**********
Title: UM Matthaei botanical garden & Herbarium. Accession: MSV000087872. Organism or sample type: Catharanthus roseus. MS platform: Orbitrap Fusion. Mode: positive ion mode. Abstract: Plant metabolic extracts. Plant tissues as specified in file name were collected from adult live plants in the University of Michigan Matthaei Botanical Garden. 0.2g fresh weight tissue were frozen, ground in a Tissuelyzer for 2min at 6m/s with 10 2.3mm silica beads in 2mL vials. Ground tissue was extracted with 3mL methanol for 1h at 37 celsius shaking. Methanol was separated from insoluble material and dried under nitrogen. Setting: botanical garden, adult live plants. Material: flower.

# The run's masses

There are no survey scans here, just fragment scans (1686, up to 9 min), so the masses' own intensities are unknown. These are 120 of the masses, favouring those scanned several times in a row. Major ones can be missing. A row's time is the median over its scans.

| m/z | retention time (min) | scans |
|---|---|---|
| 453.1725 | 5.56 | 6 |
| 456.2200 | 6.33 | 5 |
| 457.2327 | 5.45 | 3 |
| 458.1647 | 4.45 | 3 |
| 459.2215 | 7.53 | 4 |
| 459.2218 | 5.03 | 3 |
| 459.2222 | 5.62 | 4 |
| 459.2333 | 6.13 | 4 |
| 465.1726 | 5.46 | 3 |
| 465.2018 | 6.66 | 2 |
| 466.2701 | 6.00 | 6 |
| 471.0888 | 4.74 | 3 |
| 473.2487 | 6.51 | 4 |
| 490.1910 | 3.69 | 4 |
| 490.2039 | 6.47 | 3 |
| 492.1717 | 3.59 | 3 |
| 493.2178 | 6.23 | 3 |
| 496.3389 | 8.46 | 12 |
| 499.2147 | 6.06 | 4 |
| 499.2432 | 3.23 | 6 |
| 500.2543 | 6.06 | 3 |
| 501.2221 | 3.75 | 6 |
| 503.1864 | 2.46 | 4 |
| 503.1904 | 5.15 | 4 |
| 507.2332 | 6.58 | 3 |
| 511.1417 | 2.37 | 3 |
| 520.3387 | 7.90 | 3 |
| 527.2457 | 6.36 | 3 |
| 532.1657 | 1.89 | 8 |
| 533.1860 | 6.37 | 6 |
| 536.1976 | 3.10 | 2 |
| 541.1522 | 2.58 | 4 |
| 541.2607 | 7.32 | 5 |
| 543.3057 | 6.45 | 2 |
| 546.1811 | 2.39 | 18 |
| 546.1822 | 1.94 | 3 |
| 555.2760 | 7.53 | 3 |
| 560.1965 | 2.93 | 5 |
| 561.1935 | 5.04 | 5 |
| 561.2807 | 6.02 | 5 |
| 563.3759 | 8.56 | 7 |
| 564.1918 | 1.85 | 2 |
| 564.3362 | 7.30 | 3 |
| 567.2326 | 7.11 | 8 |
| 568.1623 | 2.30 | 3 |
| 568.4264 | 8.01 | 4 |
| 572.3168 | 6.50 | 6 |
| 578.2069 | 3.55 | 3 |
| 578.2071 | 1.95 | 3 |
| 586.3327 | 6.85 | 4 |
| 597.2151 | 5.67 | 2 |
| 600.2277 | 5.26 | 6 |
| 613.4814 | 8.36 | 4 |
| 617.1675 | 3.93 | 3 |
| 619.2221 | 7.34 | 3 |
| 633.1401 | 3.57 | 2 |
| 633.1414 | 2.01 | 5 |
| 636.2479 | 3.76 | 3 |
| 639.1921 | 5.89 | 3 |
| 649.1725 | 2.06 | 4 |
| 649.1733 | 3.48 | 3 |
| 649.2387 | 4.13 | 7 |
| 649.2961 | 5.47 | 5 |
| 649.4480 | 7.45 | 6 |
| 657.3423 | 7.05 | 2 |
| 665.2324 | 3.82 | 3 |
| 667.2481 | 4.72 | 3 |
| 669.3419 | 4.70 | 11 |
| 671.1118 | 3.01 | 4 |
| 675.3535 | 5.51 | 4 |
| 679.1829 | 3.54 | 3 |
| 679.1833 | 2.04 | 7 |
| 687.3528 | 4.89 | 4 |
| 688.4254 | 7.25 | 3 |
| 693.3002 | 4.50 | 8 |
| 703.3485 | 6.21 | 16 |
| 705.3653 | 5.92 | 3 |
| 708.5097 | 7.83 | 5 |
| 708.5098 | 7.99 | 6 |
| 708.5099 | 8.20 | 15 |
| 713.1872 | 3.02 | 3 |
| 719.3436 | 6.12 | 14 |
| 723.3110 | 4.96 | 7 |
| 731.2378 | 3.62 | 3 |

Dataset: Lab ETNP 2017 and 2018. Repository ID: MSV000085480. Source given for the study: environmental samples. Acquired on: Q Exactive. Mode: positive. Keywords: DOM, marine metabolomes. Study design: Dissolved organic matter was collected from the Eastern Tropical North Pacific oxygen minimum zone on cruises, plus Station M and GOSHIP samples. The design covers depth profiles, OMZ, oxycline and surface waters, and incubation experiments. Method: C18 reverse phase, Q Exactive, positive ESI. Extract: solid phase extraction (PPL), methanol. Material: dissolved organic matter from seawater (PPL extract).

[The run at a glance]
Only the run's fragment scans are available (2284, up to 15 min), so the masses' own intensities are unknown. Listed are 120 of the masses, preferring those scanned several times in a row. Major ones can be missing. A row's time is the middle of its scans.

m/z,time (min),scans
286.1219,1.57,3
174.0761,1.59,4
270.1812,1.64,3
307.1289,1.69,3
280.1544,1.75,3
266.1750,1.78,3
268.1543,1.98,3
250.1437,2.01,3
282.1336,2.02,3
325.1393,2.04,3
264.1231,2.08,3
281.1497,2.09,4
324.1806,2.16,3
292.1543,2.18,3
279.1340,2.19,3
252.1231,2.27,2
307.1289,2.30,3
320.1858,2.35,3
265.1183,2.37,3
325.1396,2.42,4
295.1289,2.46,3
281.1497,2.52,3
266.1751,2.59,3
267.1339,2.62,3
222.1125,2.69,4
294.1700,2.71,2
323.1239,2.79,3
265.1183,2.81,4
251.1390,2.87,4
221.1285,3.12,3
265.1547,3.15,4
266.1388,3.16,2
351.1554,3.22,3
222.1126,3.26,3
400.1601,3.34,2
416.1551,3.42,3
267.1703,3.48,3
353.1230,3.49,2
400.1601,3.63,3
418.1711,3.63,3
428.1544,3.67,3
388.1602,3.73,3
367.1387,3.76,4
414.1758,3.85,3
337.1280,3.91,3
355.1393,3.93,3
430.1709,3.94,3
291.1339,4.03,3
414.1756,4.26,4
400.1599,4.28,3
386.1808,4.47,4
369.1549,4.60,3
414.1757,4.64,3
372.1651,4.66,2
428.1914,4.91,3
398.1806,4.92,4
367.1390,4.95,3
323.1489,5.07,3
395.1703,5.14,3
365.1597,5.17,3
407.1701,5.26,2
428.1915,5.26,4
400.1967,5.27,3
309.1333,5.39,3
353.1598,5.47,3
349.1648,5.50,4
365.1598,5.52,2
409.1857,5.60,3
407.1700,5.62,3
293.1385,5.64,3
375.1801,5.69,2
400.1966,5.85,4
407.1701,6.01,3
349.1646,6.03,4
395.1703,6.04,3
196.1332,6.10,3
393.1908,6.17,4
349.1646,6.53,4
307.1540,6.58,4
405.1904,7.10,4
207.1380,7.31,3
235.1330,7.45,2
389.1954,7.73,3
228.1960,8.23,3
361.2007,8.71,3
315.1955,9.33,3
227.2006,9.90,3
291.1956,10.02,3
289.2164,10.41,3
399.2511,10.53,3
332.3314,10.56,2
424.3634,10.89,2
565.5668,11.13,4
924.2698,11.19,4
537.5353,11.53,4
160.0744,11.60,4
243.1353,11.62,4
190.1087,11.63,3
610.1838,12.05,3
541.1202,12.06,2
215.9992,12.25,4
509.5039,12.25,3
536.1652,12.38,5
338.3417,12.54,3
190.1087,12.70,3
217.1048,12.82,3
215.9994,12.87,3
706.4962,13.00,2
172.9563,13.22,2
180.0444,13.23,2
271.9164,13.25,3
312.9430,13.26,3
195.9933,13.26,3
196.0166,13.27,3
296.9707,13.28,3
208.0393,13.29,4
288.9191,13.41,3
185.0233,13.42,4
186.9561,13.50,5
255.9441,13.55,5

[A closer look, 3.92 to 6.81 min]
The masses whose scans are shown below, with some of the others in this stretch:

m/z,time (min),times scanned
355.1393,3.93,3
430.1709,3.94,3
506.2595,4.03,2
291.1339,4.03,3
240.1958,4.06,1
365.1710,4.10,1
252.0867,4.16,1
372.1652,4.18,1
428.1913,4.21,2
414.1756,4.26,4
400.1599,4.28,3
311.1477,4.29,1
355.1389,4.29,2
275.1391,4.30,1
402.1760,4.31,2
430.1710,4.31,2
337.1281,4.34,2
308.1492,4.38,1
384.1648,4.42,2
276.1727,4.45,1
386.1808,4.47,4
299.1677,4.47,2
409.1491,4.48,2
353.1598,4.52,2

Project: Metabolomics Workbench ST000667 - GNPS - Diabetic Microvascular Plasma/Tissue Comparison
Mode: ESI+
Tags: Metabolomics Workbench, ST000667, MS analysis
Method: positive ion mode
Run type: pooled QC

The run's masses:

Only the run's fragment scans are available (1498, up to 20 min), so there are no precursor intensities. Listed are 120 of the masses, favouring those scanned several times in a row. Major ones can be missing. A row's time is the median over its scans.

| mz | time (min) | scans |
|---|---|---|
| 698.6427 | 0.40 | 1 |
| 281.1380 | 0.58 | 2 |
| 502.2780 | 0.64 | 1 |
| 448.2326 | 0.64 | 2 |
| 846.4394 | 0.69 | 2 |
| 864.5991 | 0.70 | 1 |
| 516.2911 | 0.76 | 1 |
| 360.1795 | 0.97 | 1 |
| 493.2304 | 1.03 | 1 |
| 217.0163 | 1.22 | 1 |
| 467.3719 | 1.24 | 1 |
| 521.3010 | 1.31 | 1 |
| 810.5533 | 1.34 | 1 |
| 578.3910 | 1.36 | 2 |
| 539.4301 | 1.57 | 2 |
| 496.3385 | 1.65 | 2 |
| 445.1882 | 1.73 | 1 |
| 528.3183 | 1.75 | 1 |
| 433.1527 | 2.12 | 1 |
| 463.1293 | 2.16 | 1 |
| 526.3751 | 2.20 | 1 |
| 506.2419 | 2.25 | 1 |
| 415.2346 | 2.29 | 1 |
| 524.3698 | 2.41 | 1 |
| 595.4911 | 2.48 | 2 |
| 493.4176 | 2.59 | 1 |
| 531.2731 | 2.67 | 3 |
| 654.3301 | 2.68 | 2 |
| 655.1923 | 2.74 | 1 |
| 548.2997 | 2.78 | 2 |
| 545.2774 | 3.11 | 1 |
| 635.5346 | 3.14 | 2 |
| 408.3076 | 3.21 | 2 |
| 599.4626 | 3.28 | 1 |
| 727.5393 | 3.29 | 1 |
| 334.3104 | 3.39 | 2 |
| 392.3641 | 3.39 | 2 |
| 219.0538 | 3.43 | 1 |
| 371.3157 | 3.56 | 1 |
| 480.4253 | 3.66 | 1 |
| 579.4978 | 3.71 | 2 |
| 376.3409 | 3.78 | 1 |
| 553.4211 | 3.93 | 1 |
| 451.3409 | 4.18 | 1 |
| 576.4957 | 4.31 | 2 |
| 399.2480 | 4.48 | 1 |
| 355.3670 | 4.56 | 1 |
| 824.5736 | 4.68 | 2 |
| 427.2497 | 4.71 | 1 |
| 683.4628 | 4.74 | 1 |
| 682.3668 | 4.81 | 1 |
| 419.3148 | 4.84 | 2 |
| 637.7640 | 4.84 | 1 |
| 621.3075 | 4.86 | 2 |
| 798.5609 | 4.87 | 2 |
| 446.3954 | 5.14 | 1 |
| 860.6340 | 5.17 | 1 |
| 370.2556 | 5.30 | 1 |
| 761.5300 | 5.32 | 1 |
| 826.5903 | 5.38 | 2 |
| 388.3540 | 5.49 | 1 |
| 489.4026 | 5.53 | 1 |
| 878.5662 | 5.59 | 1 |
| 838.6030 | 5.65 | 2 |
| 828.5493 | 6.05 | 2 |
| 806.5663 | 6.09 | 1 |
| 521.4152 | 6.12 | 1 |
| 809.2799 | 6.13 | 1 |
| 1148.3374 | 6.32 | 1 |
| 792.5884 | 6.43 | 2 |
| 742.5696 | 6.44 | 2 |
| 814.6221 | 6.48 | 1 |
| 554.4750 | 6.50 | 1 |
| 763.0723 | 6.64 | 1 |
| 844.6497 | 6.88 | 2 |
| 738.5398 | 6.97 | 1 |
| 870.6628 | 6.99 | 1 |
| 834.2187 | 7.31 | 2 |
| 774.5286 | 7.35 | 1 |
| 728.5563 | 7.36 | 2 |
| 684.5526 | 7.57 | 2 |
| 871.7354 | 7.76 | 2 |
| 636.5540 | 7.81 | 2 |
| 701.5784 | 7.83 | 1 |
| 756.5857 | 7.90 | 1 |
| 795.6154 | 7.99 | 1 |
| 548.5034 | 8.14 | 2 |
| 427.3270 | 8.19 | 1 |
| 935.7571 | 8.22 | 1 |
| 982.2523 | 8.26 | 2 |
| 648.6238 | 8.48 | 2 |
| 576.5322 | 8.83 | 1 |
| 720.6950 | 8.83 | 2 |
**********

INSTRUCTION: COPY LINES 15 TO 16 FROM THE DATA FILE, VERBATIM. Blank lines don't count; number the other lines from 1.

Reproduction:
| 465.2018 | 6.66 | 2 |
| 466.2701 | 6.00 | 6 |